The Face to Facebook (see image on left) project by Paolo Cirio and Alessandro Ludovico stole one-million Facebook profiles, filtered them with face-recognition software, and then posted them on a fake dating website sorted by facial characteristics. From a statement by the makers:

“Everybody can steal personal data and re-contextualize it in a completely unexpected context. And that shows, once more, how fragile and potentially manipulable the online environment actually is.”

I agree, and I like the project. But in a public work such as this it’s hard to argue, in my opinion, that this project will help the average web user. While many may reconsider the type of information they post, more than likely they will think this project is another example of the “bad guys” (a.k.a. hackers) doing bad things. While it critiques, in a very amusing and relevant way, the issue of online privacy, it leaves the user feeling violated, not necessarily thoughtful. As a work of protest it encounters the same problem that holding a giant sign in someone’s face that says “go to hell”—It makes it hard for the other person to see your perspective when you do that.

While I appreciated the fun jab and reference to FaceMash, Facebook did not see the humor in the project. The creators received cease and desist letters and were threatened with multiple lawsuits from Facebook’s lawyers. And in a final spiteful measure, Facebook deleted their profiles [4]. Apparently the rule is, what happens on Facebook, stays on Facebook.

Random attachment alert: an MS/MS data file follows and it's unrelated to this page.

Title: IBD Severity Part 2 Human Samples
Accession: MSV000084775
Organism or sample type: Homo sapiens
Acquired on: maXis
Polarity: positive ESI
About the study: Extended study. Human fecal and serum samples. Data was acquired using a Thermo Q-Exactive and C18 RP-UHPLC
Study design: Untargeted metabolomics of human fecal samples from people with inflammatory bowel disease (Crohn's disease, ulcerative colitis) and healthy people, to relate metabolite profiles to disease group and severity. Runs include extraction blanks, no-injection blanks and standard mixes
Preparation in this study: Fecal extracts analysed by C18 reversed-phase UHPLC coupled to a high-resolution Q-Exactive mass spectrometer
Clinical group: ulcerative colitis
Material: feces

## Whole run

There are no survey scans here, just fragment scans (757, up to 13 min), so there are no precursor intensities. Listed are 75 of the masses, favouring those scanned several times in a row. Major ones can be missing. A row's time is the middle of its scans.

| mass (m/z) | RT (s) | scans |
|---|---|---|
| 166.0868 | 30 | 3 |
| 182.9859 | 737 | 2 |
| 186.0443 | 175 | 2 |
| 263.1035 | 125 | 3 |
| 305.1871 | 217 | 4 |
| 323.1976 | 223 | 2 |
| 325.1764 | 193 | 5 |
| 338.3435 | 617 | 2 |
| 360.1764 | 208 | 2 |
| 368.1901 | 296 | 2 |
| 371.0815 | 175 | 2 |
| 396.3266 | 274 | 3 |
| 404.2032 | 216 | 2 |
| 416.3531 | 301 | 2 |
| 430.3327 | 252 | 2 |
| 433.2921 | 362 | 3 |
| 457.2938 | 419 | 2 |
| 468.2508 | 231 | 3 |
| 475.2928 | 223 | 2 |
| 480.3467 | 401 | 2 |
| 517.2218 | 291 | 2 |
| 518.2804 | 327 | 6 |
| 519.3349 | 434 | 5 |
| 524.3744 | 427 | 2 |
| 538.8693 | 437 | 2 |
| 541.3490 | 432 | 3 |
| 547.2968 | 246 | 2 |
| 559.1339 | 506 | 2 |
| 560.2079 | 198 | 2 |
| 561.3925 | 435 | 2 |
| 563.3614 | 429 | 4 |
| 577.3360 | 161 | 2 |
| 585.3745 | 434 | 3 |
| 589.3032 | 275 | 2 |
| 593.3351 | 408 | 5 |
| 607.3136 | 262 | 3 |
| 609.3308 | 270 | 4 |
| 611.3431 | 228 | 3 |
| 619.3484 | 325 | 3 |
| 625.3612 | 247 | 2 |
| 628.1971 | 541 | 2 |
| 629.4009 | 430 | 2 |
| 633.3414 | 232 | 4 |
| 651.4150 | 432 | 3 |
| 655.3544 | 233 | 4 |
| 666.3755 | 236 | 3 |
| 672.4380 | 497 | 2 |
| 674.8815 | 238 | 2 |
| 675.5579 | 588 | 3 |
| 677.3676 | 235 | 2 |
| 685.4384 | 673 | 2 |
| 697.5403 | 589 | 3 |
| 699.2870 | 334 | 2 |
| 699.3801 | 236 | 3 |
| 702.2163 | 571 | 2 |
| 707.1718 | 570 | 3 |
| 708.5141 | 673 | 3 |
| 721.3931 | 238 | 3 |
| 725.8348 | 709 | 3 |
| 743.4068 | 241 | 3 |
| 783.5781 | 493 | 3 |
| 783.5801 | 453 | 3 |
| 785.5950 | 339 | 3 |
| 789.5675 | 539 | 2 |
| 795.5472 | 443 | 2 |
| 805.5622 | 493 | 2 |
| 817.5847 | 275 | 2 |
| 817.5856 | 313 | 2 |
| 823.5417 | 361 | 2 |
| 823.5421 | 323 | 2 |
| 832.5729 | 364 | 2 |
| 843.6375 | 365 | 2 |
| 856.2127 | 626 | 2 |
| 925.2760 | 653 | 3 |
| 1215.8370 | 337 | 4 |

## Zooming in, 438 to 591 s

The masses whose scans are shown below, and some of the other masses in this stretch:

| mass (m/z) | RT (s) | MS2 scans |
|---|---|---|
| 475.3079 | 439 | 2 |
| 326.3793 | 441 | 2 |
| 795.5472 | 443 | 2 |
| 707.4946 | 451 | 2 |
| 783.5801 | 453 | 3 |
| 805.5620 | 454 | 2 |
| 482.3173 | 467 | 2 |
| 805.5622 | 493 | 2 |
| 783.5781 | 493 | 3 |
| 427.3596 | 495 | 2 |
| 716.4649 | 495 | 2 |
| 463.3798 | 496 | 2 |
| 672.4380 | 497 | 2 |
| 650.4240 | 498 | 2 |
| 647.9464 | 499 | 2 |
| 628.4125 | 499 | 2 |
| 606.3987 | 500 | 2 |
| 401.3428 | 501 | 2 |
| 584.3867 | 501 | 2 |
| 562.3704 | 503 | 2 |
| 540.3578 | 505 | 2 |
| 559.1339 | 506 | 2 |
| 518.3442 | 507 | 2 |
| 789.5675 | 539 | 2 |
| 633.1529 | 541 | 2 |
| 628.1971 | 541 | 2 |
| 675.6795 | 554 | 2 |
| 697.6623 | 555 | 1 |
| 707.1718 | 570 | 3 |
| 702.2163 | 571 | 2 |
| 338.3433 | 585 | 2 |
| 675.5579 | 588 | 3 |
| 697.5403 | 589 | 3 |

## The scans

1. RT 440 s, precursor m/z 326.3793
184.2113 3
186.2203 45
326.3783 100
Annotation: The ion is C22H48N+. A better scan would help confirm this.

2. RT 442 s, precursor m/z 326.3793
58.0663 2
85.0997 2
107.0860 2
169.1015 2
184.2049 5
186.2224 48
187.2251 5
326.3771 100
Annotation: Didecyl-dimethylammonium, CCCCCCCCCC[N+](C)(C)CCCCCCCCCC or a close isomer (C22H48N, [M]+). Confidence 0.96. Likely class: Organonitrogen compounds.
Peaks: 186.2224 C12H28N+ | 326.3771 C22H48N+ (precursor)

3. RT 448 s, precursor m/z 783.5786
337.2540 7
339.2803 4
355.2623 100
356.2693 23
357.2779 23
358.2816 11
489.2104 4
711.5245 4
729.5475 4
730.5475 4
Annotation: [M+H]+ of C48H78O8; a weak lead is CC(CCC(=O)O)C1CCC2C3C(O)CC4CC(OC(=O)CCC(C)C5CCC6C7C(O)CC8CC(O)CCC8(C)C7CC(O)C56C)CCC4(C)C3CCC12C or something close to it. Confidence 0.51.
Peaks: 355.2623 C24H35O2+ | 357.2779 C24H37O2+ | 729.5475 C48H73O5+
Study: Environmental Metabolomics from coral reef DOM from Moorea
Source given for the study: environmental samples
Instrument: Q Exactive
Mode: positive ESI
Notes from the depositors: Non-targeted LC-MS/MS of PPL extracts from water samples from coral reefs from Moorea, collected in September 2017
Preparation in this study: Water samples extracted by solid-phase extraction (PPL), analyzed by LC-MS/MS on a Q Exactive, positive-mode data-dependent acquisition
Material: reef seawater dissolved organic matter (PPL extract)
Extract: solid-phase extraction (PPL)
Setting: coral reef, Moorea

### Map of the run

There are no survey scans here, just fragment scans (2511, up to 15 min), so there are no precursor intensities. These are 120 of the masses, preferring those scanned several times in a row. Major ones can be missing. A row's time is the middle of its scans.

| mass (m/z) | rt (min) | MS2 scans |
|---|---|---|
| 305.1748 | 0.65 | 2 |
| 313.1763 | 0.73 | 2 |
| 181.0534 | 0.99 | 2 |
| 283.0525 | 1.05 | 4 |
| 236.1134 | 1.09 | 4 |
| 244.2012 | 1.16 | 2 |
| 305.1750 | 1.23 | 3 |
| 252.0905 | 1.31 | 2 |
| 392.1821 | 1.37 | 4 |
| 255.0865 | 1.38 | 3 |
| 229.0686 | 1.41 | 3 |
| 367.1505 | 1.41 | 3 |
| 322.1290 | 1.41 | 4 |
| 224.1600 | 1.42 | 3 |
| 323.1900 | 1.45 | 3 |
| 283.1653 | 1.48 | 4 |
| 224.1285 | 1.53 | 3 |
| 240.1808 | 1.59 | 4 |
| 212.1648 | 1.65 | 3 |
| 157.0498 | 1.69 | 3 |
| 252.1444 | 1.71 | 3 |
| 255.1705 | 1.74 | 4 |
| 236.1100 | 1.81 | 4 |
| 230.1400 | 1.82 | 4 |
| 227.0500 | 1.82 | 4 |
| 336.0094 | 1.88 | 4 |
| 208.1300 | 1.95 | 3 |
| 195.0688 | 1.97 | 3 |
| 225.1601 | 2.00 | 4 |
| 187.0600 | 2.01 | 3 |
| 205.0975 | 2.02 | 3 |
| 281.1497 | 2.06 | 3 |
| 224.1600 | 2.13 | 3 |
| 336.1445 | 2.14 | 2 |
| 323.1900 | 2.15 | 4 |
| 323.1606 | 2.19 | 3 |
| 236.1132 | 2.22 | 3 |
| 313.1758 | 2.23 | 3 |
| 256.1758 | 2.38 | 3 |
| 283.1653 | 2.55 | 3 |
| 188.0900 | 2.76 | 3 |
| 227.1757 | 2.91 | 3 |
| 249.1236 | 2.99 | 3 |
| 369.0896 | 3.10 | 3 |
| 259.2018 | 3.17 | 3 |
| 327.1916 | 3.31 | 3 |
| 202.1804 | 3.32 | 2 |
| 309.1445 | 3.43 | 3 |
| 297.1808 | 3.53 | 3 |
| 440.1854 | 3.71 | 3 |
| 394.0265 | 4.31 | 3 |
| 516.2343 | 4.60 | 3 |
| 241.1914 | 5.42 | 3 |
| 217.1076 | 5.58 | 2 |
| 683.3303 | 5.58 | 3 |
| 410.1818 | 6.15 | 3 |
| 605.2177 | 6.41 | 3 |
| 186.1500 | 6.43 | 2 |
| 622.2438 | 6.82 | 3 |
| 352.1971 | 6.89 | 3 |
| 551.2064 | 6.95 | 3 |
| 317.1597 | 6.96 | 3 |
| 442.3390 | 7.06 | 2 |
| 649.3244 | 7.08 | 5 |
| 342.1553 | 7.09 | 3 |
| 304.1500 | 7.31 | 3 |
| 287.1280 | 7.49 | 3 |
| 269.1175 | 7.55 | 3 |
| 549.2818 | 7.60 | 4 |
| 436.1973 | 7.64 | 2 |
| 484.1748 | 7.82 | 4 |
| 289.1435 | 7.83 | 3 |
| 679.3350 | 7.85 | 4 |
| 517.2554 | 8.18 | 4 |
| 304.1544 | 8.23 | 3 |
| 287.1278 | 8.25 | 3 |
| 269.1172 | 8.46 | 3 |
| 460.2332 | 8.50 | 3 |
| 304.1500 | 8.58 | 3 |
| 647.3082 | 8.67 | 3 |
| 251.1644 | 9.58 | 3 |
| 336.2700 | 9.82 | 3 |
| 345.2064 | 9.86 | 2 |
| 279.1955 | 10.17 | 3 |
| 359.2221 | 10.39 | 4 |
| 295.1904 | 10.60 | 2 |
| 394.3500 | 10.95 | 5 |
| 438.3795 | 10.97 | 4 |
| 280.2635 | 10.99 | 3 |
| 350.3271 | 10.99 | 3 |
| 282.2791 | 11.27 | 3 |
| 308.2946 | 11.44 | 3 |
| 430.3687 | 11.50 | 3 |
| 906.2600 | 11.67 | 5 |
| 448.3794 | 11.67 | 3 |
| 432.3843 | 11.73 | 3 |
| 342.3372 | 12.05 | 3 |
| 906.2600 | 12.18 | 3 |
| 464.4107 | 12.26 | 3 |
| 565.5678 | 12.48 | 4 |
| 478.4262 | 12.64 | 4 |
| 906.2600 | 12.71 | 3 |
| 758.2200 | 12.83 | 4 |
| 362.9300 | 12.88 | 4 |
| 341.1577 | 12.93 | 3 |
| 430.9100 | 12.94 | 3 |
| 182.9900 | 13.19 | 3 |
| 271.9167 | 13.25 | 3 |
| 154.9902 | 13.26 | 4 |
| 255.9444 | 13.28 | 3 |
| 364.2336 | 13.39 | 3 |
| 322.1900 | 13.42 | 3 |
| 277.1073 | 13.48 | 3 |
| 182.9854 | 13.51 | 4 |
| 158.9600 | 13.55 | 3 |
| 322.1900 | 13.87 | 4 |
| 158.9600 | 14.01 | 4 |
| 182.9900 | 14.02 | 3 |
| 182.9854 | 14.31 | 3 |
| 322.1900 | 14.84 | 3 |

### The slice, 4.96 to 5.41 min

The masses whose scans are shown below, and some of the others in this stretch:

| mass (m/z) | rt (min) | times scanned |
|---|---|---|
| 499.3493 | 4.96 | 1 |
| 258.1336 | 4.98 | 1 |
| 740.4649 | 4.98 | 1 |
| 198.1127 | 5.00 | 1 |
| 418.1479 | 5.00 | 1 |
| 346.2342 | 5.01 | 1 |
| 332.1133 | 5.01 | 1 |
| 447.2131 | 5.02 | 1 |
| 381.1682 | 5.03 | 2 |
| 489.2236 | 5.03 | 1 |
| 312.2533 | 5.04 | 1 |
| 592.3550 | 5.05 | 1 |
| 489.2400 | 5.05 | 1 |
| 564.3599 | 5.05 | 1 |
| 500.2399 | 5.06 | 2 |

Using the API

While I was sure that in the past my app, Give Me My Data, was able to retrieve a user’s friend’s email address, when I tested it after the Facebook Friend Exporter news broke I found no emails. Looking around the web I can’t find any evidence that Facebook ever allowed this data to be accessed. While you can still export all other data from your Facebook profile using Give Me My Data, this tiny and important string of characters with an ‘@’ is one essential component Facebook won’t allow. Likely, the policy was spurred by spam prevention, but given the above, it has the added bonus of blocking an exodus of users from Facebook.

In any case when you run the following FQL (Facebook Query Language) against their API it doesn’t error. This means the field exists, but they have written a custom script to remove it from the results.